Campaign launches to tackle recycling contamination in north London

An army helmet, dolls, reading glasses and fairy wings are just some of the bizarre items that north Londoners have tried to recycle in recent weeks.

These items and many more feature in a new exhibition which launches today to highlight the consequences of putting the wrong item in the recycling.

New national polling commissioned by North London Waste Authority (NLWA) found that of the 3,000 people surveyed, almost 3 in 5 (58%) admit to putting items in the recycling that they’re not sure are actually recyclable.

This was much higher amongst younger people – over 2 in 3 (69%) for 16-24 year-olds and 72% for 25-34 year olds.

Our household recycling service takes clean glass, paper, cardboard, cans and plastic packaging – not army helmets and Bibles!

Over a third (36%) of people put kitchen roll in their household recycling, 2 in 5 (43%) put broken drinks glasses and cookware in and 19% put black plastic bin bags in, even though none of these items can actually be recycled.

Recycling contamination is causing councils ‘a headache’, according to NLWA, and is not only making the recycling process more challenging, but is costing a huge amount of money, it says

Last year, 15% of the materials collected in north London were contaminated with non-recyclables like nappies, food, clothes, or black bags of waste.

This meant 18,000 tonnes of household recycling had to go to waste. North London’s rejected recycling loads and associated costs is approximately £2 million pounds each year – paid for by the taxpayer.

Thanks for Trying

To help tackle this, an exhibition entitled “Thanks for Trying” launches in Coal Drops Yard, Kings Cross.

The project is curated by internationally acclaimed artist Mat Kemp whose experience in working with recycled and “found” artefacts has helped bring to life an array of the types of objects rejected from north London’s household recycling stream.

The exhibition was put together with support from NLWA’s recycling contractor, Biffa Waste Services, and LondonEnergy Ltd; the company that runs north London’s reuse and recycling centres, and energy from waste facility. It is designed to provoke thought and discussion around our recycling habits.

New data from NLWA shows that between April and September 2020, 559 loads of collected mixed recyclable material were either rejected (and disposed of as residual waste) or downgraded at the Materials Recovery Facility (MRF) where recyclable material is processed.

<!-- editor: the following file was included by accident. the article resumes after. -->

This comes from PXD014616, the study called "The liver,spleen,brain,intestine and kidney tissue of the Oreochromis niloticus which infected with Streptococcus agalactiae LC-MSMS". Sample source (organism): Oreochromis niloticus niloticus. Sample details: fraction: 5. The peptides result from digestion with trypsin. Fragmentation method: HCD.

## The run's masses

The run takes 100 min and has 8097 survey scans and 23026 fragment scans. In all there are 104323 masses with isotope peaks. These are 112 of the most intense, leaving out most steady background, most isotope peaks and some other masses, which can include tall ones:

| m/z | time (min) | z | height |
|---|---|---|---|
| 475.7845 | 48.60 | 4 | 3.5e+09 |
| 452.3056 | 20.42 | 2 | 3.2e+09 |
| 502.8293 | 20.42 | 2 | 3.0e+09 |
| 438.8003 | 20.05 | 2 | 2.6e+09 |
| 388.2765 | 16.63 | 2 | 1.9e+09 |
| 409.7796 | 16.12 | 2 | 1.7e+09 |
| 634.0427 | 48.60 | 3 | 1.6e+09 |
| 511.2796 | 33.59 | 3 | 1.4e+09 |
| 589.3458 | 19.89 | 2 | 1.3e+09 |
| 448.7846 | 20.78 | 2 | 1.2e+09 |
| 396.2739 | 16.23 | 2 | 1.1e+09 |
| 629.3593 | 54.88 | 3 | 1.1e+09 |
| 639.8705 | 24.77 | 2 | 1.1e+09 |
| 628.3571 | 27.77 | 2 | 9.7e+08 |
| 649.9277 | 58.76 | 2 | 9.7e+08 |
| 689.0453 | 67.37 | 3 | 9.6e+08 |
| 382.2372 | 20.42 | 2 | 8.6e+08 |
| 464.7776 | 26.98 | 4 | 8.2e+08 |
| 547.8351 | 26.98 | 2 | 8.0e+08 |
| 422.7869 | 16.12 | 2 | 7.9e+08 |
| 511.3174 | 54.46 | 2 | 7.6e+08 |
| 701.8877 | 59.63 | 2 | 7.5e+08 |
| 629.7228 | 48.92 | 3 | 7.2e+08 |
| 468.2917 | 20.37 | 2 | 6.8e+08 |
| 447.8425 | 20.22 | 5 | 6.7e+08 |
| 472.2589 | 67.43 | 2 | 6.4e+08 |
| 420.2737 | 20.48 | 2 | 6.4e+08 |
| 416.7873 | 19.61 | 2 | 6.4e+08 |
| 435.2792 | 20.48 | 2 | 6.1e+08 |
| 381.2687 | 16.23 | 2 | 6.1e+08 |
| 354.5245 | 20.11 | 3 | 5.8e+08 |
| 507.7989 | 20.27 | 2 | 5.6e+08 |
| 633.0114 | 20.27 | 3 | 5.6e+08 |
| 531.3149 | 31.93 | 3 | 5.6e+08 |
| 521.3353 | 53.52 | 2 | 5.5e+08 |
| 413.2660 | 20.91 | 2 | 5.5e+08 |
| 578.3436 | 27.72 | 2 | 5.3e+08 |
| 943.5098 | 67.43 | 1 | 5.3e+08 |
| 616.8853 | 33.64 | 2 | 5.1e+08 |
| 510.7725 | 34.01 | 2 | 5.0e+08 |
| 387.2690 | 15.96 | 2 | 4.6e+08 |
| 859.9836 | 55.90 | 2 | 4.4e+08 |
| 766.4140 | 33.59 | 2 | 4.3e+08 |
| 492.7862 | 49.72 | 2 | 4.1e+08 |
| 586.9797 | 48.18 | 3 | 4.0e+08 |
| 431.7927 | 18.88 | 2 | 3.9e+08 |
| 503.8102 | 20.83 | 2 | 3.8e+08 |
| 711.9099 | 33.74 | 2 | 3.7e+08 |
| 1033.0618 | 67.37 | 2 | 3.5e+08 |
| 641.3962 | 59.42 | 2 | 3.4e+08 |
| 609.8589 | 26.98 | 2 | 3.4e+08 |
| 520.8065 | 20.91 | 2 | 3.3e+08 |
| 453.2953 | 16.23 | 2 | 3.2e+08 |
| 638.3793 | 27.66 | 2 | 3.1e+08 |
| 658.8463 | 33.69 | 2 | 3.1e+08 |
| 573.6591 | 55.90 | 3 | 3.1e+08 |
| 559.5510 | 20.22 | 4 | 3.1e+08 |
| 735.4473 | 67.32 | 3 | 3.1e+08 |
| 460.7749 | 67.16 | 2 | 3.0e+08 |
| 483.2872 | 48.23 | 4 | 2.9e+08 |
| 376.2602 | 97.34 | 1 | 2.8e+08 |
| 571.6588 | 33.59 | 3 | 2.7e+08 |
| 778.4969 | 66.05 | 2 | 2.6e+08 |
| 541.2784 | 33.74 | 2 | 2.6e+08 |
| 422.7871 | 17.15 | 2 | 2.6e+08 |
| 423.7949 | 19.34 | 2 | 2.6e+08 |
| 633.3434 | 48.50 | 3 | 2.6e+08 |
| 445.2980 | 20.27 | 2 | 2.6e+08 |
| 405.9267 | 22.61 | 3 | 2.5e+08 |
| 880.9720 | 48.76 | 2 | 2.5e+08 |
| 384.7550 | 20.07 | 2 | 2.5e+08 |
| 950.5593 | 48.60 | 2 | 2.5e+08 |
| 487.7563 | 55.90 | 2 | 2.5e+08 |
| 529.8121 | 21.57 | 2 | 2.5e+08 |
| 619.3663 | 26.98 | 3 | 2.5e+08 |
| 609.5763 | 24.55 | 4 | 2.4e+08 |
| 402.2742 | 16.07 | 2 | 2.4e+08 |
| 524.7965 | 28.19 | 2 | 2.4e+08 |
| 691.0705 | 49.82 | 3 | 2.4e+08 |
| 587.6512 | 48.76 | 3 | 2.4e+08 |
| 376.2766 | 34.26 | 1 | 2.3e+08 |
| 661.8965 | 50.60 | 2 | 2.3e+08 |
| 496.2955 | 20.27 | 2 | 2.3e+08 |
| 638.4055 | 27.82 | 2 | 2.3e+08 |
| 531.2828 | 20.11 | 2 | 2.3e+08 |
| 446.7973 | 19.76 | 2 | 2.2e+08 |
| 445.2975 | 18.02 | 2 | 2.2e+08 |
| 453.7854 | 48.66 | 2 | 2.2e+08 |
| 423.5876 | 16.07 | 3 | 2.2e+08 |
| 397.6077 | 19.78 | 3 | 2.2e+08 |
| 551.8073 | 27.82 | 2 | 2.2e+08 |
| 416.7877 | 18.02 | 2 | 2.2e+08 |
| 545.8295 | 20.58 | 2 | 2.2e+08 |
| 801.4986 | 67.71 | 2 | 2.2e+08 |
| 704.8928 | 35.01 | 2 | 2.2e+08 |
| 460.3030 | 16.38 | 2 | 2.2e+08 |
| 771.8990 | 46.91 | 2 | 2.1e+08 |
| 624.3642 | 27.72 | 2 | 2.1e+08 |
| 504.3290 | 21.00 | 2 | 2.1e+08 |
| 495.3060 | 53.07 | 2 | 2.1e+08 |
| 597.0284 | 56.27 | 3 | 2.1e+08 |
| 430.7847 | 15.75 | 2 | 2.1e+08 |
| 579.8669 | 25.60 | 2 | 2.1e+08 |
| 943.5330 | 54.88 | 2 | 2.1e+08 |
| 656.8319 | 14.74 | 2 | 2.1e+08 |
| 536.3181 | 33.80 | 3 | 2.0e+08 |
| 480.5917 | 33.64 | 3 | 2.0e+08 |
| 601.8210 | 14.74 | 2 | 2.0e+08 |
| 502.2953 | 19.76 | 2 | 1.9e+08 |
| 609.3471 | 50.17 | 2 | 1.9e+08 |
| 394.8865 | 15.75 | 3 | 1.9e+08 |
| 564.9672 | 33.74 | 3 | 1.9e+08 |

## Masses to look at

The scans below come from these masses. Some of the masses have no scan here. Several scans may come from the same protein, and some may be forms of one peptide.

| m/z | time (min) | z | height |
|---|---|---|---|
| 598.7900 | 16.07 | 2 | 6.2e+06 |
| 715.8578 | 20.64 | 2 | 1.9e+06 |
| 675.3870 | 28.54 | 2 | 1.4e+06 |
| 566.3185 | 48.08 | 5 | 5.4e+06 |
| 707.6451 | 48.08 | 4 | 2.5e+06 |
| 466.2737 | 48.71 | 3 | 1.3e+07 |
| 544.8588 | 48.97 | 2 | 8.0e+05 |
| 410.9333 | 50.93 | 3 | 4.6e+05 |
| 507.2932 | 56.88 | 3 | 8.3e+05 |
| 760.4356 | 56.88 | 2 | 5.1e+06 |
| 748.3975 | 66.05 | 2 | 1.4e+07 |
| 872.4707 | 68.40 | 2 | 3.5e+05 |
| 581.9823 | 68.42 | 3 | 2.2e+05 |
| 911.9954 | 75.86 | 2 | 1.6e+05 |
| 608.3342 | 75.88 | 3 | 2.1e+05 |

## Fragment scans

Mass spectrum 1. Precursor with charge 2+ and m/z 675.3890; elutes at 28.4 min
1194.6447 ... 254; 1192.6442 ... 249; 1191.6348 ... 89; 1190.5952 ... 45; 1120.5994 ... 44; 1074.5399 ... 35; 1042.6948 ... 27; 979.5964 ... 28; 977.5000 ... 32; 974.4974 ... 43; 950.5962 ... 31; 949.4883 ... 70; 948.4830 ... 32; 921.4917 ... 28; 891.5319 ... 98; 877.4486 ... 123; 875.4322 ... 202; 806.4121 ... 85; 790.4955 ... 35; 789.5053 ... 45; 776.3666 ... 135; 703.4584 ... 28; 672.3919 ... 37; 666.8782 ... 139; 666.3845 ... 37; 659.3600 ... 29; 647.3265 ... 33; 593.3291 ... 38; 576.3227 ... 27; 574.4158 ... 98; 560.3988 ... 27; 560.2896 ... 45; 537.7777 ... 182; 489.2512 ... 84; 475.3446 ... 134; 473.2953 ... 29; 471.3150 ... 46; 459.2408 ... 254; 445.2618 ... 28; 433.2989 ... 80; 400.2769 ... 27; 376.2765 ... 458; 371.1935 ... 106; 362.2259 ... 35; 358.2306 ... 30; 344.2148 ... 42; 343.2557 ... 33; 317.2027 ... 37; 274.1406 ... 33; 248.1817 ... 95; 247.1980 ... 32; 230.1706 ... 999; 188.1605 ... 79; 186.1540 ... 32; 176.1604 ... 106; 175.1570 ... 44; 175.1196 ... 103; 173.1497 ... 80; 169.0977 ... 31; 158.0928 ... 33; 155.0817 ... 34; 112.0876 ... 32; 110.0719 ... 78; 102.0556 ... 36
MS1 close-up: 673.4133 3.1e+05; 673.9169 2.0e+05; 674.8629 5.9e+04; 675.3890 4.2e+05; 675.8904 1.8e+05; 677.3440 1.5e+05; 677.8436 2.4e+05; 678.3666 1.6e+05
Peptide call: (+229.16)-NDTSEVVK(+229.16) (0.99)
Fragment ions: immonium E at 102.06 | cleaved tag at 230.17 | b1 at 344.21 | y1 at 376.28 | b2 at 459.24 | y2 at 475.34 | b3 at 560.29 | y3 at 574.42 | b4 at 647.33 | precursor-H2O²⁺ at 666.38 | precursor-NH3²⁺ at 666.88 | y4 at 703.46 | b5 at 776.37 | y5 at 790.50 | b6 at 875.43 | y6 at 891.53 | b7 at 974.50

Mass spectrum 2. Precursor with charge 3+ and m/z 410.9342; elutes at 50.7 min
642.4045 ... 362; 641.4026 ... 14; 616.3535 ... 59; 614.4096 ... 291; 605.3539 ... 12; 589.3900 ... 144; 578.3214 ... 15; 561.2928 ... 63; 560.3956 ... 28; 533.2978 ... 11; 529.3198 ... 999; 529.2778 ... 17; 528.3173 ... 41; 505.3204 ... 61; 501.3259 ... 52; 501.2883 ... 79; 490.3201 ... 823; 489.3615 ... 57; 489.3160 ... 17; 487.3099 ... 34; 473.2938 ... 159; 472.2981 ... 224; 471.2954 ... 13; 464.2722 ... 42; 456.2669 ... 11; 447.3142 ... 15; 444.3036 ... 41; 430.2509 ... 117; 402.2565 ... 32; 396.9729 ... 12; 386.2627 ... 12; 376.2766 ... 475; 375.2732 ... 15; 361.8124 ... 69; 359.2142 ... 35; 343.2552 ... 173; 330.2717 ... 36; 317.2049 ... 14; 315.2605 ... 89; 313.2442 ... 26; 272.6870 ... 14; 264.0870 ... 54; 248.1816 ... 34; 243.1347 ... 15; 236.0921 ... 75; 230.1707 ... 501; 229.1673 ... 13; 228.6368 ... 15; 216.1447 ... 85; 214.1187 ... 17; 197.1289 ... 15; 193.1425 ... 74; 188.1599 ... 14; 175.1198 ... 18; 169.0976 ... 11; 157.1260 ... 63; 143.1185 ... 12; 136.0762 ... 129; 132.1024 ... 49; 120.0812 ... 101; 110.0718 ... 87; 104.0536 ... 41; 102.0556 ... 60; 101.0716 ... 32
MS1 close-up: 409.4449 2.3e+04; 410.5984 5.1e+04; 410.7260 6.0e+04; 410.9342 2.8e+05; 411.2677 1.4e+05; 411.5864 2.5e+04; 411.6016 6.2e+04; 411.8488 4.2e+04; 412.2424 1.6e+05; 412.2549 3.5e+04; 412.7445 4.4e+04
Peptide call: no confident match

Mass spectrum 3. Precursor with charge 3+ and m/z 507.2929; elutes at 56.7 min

Black bin bags were the most common contaminant, found in over 500 loads – these regularly clog up machinery in the processing plants. The next common was textiles (490 loads), followed by food waste (432 loads) and electrical items (303 loads) – see full chart below.

If in doubt, leave it out

Chair of NLWA, Councillor Clyde Loakes, said: “People are getting better at recycling and we’re really encouraged that most are trying to do the right thing, however we’re finding people’s enthusiasm for wanting to recycle even impractical items is having a serious impact on the recycling process and is also costing tax-payers money.

“Our household recycling service takes clean glass, paper, cardboard, cans and plastic packaging – not army helmets and Bibles! There are lots of ways to recycle items like textiles or electrical like at the local reuse and recycling centre, but they should not go in your household recycling bin.

“Some of the other items in our exhibition like plastic toys, mirrors and reading glasses just cannot be recycled at all and, if they aren’t reusable, they so should go in the general waste.

“Nappies and food also regularly contaminate loads of recycling and many people don’t realise it’s people who have to pick out these items, not machinery.

“Small changes in the way people recycle can significantly help the recycling process and we’d urge people to take the ‘if in doubt, leave it out’ approach – this way we can significantly reduce contamination and improve recycling levels.”

The polling also revealed that 59% of people said they’d like to be better at recycling. NLWA are today urging people to think beyond their doorstep recycling and use local reuse and recycling centres and the range of other home collection services.

They have identified three key actions which could make a significant difference to recycling rates not only in north London but across the country:

  • Make sure packaging is empty, and rinse off any food
  • Avoid putting black bin bags in with your recycling
  • If you’re not sure whether something is recyclable, best to put it in the waste bin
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